HaliPuu regularly makes international headlines. Last year, its Campfire Barista, the unique concept of a coffee sled serving artisan coffee specialities prepared on open fire in Finnish Lapland, won at the Global Culinary Travel Awards. In August this year, HaliPuu will be hosting the fourth annual Tree Hugging World Championships.


Jeffrey Meneses and Kiia Koistinen founded their company, Taiga Times, out of a passion for Finnish nature.

Taiga Times

Founded in 2019 by a Canadian-Finnish duo, Jeffrey Meneses and Kiia Koistinen, Taiga Times is a travel company specialised in helping foreign and domestic tourists to explore the many wonders of Finnish nature. The company’s location, however, is not in some remote part of the country, but right in its heart, proving once again that in Finland, nature is always close.

“We wanted to operate in Helsinki because there are good nature opportunities nearby and from Helsinki you can organise day trips for those on a city vacation,” explained Kiia.

“We use the term camping holiday: you have to carry your own pack, but we take care of food, transport and routes. We want people to enjoy camping without it being boring,” she added.

Awarded Visit Finland’s Sustainable Travel Finland label, Taiga Times offers adventurous excursions of various types, including berry and mushroom picking tours and unique nightfall experiences. Moreover, even those who arrive in Helsinki for just a connecting flight at the airport can get a breath of fresh air and enjoy the lake views, providing their layover lasts for at least five hours.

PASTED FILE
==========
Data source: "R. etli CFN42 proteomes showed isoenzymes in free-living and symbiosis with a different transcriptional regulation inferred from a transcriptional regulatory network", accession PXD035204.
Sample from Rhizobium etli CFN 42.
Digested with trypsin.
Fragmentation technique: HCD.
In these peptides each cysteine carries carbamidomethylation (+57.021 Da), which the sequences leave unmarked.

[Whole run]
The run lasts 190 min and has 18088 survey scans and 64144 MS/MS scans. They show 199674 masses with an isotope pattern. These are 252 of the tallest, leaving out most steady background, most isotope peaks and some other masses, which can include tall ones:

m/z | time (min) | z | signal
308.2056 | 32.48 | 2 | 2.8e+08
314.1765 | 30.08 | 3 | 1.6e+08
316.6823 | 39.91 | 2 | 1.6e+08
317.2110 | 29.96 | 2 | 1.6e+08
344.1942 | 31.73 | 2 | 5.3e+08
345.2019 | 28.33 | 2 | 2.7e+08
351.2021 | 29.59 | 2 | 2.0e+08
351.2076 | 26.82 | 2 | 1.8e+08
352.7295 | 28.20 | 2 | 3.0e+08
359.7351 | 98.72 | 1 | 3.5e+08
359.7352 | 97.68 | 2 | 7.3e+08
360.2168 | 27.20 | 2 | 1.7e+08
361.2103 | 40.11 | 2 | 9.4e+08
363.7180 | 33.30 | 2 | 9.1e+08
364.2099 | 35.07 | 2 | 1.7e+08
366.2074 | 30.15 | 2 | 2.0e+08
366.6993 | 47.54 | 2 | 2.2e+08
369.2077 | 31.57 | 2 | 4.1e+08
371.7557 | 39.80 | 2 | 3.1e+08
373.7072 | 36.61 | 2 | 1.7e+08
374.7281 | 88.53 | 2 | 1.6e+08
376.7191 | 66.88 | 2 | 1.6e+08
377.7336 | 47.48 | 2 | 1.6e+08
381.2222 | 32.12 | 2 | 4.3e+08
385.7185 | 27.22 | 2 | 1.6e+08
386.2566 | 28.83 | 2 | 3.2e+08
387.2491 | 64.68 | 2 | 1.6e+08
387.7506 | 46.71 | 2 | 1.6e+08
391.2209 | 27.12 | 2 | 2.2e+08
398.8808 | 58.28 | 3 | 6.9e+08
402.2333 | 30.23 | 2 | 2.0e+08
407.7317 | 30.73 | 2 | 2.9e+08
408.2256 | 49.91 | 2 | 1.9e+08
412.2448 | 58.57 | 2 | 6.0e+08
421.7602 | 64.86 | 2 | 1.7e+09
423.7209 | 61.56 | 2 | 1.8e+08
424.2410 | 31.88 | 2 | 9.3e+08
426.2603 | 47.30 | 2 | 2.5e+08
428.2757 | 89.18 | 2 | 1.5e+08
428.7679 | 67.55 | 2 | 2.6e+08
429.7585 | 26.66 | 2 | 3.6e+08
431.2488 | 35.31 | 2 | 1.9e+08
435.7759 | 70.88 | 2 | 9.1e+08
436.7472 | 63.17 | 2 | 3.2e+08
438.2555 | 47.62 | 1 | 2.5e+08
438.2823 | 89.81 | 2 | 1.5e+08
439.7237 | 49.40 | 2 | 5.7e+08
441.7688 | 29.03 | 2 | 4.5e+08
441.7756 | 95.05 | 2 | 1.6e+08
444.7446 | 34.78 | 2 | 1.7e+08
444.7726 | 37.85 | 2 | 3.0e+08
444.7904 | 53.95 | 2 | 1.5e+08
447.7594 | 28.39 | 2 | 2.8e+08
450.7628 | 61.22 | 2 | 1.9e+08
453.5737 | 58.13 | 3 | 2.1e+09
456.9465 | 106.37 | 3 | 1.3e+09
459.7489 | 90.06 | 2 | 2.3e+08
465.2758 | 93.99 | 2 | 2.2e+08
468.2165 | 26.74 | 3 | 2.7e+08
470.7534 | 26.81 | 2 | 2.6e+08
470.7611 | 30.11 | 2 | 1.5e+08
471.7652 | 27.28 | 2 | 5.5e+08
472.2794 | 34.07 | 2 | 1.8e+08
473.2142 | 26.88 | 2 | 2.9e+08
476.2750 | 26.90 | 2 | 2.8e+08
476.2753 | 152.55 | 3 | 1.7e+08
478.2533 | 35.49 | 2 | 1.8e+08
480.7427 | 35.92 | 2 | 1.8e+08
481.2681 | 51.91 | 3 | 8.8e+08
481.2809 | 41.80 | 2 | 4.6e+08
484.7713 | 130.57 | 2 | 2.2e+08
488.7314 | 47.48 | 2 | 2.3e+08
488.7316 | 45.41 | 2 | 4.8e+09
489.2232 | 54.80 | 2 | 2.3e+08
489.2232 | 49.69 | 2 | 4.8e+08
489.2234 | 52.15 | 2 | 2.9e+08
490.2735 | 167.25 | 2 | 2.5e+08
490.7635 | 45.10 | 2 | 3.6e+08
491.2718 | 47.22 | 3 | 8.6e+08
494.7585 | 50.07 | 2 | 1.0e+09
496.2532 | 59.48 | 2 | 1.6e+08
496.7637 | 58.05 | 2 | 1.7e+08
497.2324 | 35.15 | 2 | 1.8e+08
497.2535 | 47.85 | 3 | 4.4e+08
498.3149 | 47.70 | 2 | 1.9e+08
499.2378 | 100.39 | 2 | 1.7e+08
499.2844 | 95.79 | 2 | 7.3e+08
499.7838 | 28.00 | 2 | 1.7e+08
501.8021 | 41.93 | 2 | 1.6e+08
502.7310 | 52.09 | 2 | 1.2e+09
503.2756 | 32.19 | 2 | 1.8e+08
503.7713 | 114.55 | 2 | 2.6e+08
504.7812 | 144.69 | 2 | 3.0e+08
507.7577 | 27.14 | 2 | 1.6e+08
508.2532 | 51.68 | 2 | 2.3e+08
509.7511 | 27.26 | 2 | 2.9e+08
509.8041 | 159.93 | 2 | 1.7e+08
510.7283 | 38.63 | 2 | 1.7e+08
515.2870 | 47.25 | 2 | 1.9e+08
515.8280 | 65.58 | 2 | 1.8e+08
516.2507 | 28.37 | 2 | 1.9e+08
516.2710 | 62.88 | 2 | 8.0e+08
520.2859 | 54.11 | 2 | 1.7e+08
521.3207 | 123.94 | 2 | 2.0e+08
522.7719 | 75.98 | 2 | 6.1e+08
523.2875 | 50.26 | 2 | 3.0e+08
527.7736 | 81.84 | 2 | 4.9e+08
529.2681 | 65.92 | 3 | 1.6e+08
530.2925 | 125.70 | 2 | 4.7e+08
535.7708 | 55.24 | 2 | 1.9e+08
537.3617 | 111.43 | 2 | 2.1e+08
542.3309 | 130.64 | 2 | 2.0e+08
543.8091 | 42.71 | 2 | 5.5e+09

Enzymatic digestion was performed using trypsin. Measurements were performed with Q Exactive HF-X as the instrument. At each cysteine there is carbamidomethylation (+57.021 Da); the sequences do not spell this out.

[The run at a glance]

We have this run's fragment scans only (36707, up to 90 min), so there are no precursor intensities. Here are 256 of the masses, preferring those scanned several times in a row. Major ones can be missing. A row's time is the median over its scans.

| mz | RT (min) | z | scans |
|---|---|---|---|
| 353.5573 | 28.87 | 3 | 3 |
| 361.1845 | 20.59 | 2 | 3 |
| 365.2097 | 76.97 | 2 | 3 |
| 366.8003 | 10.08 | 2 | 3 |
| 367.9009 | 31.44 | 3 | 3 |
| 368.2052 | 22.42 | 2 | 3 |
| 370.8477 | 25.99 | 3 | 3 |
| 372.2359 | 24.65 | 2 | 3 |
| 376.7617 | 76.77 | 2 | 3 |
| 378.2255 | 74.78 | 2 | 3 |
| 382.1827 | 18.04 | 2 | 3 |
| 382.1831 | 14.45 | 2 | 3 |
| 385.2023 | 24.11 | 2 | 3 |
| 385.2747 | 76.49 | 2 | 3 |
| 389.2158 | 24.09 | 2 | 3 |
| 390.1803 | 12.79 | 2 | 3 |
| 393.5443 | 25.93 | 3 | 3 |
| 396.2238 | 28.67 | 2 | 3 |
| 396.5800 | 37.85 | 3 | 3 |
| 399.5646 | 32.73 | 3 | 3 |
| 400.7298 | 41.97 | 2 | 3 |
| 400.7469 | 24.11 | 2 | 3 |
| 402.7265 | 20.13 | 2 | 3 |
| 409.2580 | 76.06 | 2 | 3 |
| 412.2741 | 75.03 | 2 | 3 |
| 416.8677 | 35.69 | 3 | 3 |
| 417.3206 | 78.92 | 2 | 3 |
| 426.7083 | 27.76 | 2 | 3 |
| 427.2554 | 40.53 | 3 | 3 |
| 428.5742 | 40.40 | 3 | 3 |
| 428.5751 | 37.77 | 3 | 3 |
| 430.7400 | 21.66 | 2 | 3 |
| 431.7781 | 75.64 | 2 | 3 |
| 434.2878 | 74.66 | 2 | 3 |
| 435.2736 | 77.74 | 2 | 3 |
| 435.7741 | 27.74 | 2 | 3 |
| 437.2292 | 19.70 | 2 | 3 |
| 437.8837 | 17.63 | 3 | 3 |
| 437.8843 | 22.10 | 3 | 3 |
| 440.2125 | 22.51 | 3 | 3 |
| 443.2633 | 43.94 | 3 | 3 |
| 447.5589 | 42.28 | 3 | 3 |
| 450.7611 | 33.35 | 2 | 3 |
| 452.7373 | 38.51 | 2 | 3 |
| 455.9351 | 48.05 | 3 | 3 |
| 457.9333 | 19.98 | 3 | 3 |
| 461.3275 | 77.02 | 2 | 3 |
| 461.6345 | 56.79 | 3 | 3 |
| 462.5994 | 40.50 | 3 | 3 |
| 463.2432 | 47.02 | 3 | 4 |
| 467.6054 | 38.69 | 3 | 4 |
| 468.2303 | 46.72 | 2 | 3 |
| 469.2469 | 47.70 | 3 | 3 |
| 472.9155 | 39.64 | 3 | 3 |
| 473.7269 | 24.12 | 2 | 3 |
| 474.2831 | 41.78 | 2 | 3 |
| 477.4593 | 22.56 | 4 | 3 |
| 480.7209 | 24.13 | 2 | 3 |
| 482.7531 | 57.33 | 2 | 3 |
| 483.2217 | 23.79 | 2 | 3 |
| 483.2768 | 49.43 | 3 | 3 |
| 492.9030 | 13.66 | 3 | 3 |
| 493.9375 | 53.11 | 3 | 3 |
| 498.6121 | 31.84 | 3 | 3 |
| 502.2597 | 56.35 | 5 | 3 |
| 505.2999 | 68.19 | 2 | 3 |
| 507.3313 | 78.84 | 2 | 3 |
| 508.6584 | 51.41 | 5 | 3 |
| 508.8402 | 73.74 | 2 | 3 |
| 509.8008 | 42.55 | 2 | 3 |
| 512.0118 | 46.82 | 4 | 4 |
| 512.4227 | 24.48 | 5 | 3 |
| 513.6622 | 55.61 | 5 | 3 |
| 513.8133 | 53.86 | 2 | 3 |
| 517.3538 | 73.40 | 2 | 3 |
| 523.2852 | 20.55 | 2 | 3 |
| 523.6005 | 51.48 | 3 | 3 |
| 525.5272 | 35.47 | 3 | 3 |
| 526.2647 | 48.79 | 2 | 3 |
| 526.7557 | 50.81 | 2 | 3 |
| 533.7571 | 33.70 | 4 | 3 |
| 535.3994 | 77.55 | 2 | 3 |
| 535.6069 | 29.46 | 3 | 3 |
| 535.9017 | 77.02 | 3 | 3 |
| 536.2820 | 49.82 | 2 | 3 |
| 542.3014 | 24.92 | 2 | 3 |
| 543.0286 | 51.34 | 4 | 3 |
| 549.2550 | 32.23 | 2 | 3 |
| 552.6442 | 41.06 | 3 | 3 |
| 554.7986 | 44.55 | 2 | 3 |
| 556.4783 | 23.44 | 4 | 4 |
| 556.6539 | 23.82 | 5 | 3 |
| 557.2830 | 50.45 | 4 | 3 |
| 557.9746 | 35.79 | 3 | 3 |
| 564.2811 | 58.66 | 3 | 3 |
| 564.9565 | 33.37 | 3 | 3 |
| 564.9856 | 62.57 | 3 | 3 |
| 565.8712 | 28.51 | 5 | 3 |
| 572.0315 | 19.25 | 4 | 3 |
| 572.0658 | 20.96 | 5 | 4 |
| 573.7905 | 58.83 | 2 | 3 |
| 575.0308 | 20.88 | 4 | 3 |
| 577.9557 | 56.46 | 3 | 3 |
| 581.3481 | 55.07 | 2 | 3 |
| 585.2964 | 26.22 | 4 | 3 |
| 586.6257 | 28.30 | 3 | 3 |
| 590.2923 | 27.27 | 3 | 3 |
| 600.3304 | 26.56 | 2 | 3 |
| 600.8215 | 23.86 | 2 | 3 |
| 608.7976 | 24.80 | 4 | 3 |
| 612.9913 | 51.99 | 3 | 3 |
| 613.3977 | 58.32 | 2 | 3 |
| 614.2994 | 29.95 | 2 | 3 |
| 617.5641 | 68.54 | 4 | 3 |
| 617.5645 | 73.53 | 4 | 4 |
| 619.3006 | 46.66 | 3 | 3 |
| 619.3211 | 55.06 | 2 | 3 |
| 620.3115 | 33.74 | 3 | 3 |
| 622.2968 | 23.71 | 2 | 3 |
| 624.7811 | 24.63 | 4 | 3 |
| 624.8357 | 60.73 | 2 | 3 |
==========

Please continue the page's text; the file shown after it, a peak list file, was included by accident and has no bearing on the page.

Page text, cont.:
VisitEDUfinn has welcomed groups of visitors from around the world already for years.


Finland continues to garner significant international attention for its quality education, with the value of education exports hitting nearly one billion euros in 2019. With more and more foreign visitors seeking to experience first-hand what the Finnish education system is like, many Finnish companies have recognised the need to cater and package educational tours. One of the trailblazers is VisitEDUfinn.

Established in 2016, this expert in organising inspiring school visits, study tours, diverse educational events and teacher training programmes, as well as a wide range of online services, has made it its mission to promote the good practices of Finnish education among professionals from around the globe. VisitEDUfinn has also become the first Finnish company in its field to be acknowledged by Visit Finland for its commitment to sustainable tourism.

“The Finnish school system has a lot to offer to the whole world,” enthused Aulis Pitkälä, VisitEDUfinn’s chairperson of the board and former director general at the Finnish National Agency for Education (OPH). “I think, the best way to get acquainted [with it] is to visit Finnish schools and day care centres.”

By: Zhanna Koiviola